Casteing the vote bank no more a leadership mantra

When Akhilesh Yadav became Uttar Pradesh's youngest chief minister after demolishing Mayawati, it wasn't considered a victory of caste but a defeat of a failed leader.

Published: 17th October 2021 07:22 AM  |   Last Updated: 17th October 2021 10:37 AM   |  A+A-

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Representational image (Express Illustrations)

Caste is a cornucopia of contradictions. It decides the fate of an election but not the result. Now, selectivity is stigma and stature is sublime. Indian elections are a Rubik's Cube of caste coalitions, social engineering and cult credibility. For years, top psychologists, political pundits, master manoeuvres and charismatic captains have been grabbing laurels for predicting and providing the winning formula. The poll bazar is teeming with quantum quacks selling miraculous formulations and alternative scenarios of desired denouement in the election carnival for crucial states of Uttar Pradesh, Uttarakhand and Punjab.

Since UP dominates the national narrative by its relevance to the future course and contours of national politics, the battle ready Priyanka Gandhi's excessive visibility has altered the political topography. The Congress with less than a double-digit vote share is not a significant factor in the state. Yet Mrs. Gandhi 3.0 is projected as a possible influencer of the future format of the Assembly. Her admirers see her as the leader to restore the party's umbrella character by bringing back its traditional voters like Dalits, minorities and upper castes. They perceive the Gandhis as caste-less icons, while Congress rivals like Akhilesh Yadav, Mayawati and Chief Minister Yogi Adityanath are not.

The Congress has been in the wilderness in UP for over three decades. While in power, it never appointed a Dalit or a backward as CM. Yet, it ruled for over five decades. Priyanka, the champion for all causes and seasons, is paradropping in troubled spots to offer solace to bereaved families. She has been tutored to ignore caste chatter and propagate coalition and welfare as talking points. The Congress may revive its old slogan 'Congress ka hath, sabke sath'. Though it is a fringe player, the party workers hope the P-factor can minimise caste polarisation in UP.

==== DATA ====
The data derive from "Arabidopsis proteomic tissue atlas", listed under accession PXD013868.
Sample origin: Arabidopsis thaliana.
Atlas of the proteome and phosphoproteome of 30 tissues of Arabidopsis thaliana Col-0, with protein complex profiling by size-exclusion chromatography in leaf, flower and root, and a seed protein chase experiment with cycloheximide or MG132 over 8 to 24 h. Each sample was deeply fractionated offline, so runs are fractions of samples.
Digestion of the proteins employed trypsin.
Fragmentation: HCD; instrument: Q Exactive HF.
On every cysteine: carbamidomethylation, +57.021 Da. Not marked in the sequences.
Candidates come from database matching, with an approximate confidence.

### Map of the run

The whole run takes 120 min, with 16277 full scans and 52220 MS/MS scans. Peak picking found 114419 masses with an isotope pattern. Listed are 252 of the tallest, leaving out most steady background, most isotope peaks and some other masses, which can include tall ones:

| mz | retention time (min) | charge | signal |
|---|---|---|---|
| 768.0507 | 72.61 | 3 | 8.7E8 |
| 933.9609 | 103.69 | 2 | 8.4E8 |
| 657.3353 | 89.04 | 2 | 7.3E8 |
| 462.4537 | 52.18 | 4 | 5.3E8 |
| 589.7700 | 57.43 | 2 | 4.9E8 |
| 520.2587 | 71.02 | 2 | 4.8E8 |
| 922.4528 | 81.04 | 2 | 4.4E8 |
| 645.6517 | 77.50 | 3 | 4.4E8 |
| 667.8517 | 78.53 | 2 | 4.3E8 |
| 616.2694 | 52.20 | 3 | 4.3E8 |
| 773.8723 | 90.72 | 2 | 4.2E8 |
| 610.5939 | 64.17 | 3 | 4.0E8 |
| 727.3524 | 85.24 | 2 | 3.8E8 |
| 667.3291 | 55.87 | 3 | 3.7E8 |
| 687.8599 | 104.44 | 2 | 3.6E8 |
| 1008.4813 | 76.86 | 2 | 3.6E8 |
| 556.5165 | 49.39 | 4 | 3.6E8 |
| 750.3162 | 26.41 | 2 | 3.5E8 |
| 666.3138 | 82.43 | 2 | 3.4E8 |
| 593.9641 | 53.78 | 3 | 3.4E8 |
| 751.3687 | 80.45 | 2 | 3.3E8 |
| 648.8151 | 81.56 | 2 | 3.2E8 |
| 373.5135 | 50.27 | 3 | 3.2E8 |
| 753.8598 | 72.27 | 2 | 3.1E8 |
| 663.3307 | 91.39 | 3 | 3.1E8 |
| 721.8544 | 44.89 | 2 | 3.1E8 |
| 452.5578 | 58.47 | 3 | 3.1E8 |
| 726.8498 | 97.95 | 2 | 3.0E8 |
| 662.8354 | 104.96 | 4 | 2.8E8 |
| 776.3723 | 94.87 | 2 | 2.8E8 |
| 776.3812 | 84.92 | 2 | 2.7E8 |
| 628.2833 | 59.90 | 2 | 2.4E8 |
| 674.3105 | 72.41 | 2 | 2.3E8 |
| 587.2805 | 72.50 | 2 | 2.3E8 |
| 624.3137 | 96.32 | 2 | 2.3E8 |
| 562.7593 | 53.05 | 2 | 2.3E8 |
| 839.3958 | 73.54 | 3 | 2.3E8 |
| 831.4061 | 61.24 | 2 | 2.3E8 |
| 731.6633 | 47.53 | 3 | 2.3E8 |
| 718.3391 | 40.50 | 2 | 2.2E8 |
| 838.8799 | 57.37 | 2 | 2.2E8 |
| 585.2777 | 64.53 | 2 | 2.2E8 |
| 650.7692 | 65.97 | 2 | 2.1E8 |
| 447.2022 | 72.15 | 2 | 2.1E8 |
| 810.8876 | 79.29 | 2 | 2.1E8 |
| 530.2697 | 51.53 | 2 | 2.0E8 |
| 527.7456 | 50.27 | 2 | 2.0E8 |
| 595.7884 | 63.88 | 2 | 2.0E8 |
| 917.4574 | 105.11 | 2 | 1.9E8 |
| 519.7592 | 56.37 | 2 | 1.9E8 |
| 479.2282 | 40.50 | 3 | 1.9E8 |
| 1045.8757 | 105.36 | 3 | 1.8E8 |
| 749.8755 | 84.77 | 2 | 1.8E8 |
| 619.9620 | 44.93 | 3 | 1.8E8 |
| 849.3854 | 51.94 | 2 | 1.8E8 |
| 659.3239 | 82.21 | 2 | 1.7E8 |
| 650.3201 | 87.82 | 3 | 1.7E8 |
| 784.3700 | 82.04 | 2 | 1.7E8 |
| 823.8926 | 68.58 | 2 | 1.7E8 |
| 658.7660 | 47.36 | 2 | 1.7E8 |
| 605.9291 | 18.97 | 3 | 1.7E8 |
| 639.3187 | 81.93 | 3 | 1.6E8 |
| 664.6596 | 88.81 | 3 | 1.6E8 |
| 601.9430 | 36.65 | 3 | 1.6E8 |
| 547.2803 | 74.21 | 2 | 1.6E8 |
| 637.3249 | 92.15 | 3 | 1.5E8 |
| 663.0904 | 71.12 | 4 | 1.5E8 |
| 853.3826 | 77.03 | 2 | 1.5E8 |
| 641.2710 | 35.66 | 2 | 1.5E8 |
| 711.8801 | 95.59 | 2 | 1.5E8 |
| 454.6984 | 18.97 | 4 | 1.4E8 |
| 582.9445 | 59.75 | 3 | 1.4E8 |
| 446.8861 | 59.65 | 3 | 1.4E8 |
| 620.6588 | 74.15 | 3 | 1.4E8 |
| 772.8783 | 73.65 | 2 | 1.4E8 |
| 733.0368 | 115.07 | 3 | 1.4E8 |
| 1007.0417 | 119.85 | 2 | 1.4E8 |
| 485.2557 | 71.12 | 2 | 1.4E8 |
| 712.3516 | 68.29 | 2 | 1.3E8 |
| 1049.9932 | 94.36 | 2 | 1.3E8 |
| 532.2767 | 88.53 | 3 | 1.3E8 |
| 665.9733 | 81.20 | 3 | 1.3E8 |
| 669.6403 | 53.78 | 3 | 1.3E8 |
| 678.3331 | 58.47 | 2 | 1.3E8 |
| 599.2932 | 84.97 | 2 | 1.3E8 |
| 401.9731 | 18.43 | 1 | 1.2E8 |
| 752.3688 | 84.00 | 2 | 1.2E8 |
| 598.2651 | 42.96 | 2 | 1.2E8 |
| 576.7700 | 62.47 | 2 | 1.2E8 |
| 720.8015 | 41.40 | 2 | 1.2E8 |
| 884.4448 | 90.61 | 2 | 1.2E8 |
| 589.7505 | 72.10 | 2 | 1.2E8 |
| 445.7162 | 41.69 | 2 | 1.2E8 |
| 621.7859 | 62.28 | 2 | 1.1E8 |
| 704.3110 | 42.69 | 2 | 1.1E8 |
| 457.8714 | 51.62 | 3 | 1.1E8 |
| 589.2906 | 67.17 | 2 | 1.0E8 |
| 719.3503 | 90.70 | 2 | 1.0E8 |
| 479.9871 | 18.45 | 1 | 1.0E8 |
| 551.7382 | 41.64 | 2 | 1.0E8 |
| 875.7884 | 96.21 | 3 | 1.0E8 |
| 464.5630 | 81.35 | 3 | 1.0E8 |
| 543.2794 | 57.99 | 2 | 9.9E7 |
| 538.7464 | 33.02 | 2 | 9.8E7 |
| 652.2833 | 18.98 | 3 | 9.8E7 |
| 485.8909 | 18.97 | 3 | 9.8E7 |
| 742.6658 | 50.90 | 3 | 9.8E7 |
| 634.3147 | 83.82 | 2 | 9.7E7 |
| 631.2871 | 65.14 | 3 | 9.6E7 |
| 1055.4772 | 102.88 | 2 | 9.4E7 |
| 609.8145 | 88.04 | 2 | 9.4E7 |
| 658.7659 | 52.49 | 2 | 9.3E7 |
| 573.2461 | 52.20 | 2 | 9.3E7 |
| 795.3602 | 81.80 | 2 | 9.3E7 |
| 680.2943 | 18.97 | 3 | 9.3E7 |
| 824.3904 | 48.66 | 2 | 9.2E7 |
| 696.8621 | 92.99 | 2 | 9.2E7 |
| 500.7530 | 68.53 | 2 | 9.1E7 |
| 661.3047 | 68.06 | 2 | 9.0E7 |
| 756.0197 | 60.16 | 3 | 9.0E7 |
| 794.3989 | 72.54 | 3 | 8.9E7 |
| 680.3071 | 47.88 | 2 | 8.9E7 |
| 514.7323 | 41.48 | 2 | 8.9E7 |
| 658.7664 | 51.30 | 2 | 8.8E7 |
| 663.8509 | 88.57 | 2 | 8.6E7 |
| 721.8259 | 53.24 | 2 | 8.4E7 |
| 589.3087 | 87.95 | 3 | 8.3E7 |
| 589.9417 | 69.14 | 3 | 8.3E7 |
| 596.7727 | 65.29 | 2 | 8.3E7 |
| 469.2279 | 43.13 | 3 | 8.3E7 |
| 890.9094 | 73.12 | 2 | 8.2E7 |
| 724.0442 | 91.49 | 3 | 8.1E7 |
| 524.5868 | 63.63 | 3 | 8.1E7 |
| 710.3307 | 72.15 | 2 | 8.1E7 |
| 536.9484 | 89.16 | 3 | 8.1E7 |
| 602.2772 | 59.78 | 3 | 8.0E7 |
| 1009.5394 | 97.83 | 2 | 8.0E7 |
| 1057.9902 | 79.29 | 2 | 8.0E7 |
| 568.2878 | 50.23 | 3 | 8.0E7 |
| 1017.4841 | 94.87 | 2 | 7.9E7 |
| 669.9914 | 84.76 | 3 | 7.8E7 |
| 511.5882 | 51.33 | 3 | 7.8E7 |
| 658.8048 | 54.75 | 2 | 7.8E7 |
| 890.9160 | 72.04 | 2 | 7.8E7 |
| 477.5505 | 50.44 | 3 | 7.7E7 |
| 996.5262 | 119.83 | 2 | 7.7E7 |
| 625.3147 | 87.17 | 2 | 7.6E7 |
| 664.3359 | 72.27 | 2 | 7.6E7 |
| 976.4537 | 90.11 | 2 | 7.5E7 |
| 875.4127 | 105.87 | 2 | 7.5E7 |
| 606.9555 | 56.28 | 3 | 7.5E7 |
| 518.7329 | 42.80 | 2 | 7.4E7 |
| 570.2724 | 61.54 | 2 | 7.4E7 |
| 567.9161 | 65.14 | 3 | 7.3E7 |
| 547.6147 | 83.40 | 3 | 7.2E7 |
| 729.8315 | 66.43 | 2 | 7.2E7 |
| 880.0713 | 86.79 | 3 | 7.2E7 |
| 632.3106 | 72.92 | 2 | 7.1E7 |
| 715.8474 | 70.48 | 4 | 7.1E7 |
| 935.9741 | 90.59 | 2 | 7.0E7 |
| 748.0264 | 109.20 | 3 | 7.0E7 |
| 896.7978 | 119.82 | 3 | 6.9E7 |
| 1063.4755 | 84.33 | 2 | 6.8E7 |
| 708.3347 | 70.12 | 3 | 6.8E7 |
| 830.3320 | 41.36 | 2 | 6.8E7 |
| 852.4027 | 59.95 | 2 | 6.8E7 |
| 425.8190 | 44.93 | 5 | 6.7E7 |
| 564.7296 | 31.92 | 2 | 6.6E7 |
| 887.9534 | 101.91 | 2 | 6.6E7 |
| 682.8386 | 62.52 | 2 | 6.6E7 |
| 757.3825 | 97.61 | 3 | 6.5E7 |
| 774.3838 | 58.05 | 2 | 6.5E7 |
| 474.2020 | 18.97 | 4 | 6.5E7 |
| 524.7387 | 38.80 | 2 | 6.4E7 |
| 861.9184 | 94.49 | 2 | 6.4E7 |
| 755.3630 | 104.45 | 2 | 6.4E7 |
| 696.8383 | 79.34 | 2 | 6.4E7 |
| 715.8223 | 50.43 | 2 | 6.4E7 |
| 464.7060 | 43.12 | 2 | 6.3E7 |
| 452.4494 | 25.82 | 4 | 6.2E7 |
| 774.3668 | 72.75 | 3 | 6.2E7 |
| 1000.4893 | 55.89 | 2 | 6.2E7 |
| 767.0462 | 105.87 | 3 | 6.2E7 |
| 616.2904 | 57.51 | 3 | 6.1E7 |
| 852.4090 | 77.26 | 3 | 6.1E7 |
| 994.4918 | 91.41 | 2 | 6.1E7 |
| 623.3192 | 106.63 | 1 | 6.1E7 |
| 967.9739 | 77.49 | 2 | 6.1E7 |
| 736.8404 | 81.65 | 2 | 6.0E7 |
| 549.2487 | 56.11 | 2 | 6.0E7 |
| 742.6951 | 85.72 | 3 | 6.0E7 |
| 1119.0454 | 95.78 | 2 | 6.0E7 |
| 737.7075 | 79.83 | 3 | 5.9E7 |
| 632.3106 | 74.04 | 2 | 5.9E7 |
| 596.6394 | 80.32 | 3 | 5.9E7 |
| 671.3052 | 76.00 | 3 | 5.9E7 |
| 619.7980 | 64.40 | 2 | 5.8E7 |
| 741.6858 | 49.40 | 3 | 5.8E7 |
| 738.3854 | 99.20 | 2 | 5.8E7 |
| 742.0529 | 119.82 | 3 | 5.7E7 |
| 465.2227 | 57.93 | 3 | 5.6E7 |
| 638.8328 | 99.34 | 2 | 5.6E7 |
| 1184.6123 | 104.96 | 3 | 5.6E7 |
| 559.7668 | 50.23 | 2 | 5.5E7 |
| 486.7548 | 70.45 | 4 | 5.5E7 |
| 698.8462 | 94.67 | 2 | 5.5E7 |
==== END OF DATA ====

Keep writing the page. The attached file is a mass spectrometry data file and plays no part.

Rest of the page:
Caste became a dominant factor in the state after 1989 when Mulayam Singh Yadav broke away from the Janata Dal and took the Congress support to survive in office. Subsequently, backward neta Kalyan Singh became the BJP's undisputed leader in UP. Did they win elections and become chief ministers thanks to caste or because they were popular leaders who could unite all castes? Though caste did play a role, it was their stature that mattered for mandate. Later, both lost the elections because they couldn't deliver on promises. The BJP under Singh lost the ballot even after the demolition of the disputed Babri Masjid structure.

In the 2007 elections, the Mayawati-led BSP scored a decisive victory not solely due to its caste base, but because she was perceived as a strong leader who could take on the mafia and ensure better governance. Her electoral strategy of forging an alliance with upper castes got the glamorised moniker of social re-engineering. She lost in 2012 not because this model collapsed, but because she squandered public money on memorials and her own statues.

When Akhilesh Yadav became Uttar Pradesh's youngest chief minister after demolishing Mayawati, it wasn't considered a victory of caste but a defeat of a failed leader. The Yadav scion was voted in for his youth, clean image and charm - a champion gearing to race. Papa Mulayam had his back. Akhilesh created huge infrastructure projects and introduced technology. He converted Lucknow into a modern city. Yet he lost. Family feuds and, more importantly, his party's failure to retain the confidence of other communities were his downfall. While senior leaders nodded off, his younger followers indulged in nepotism and misuse of power.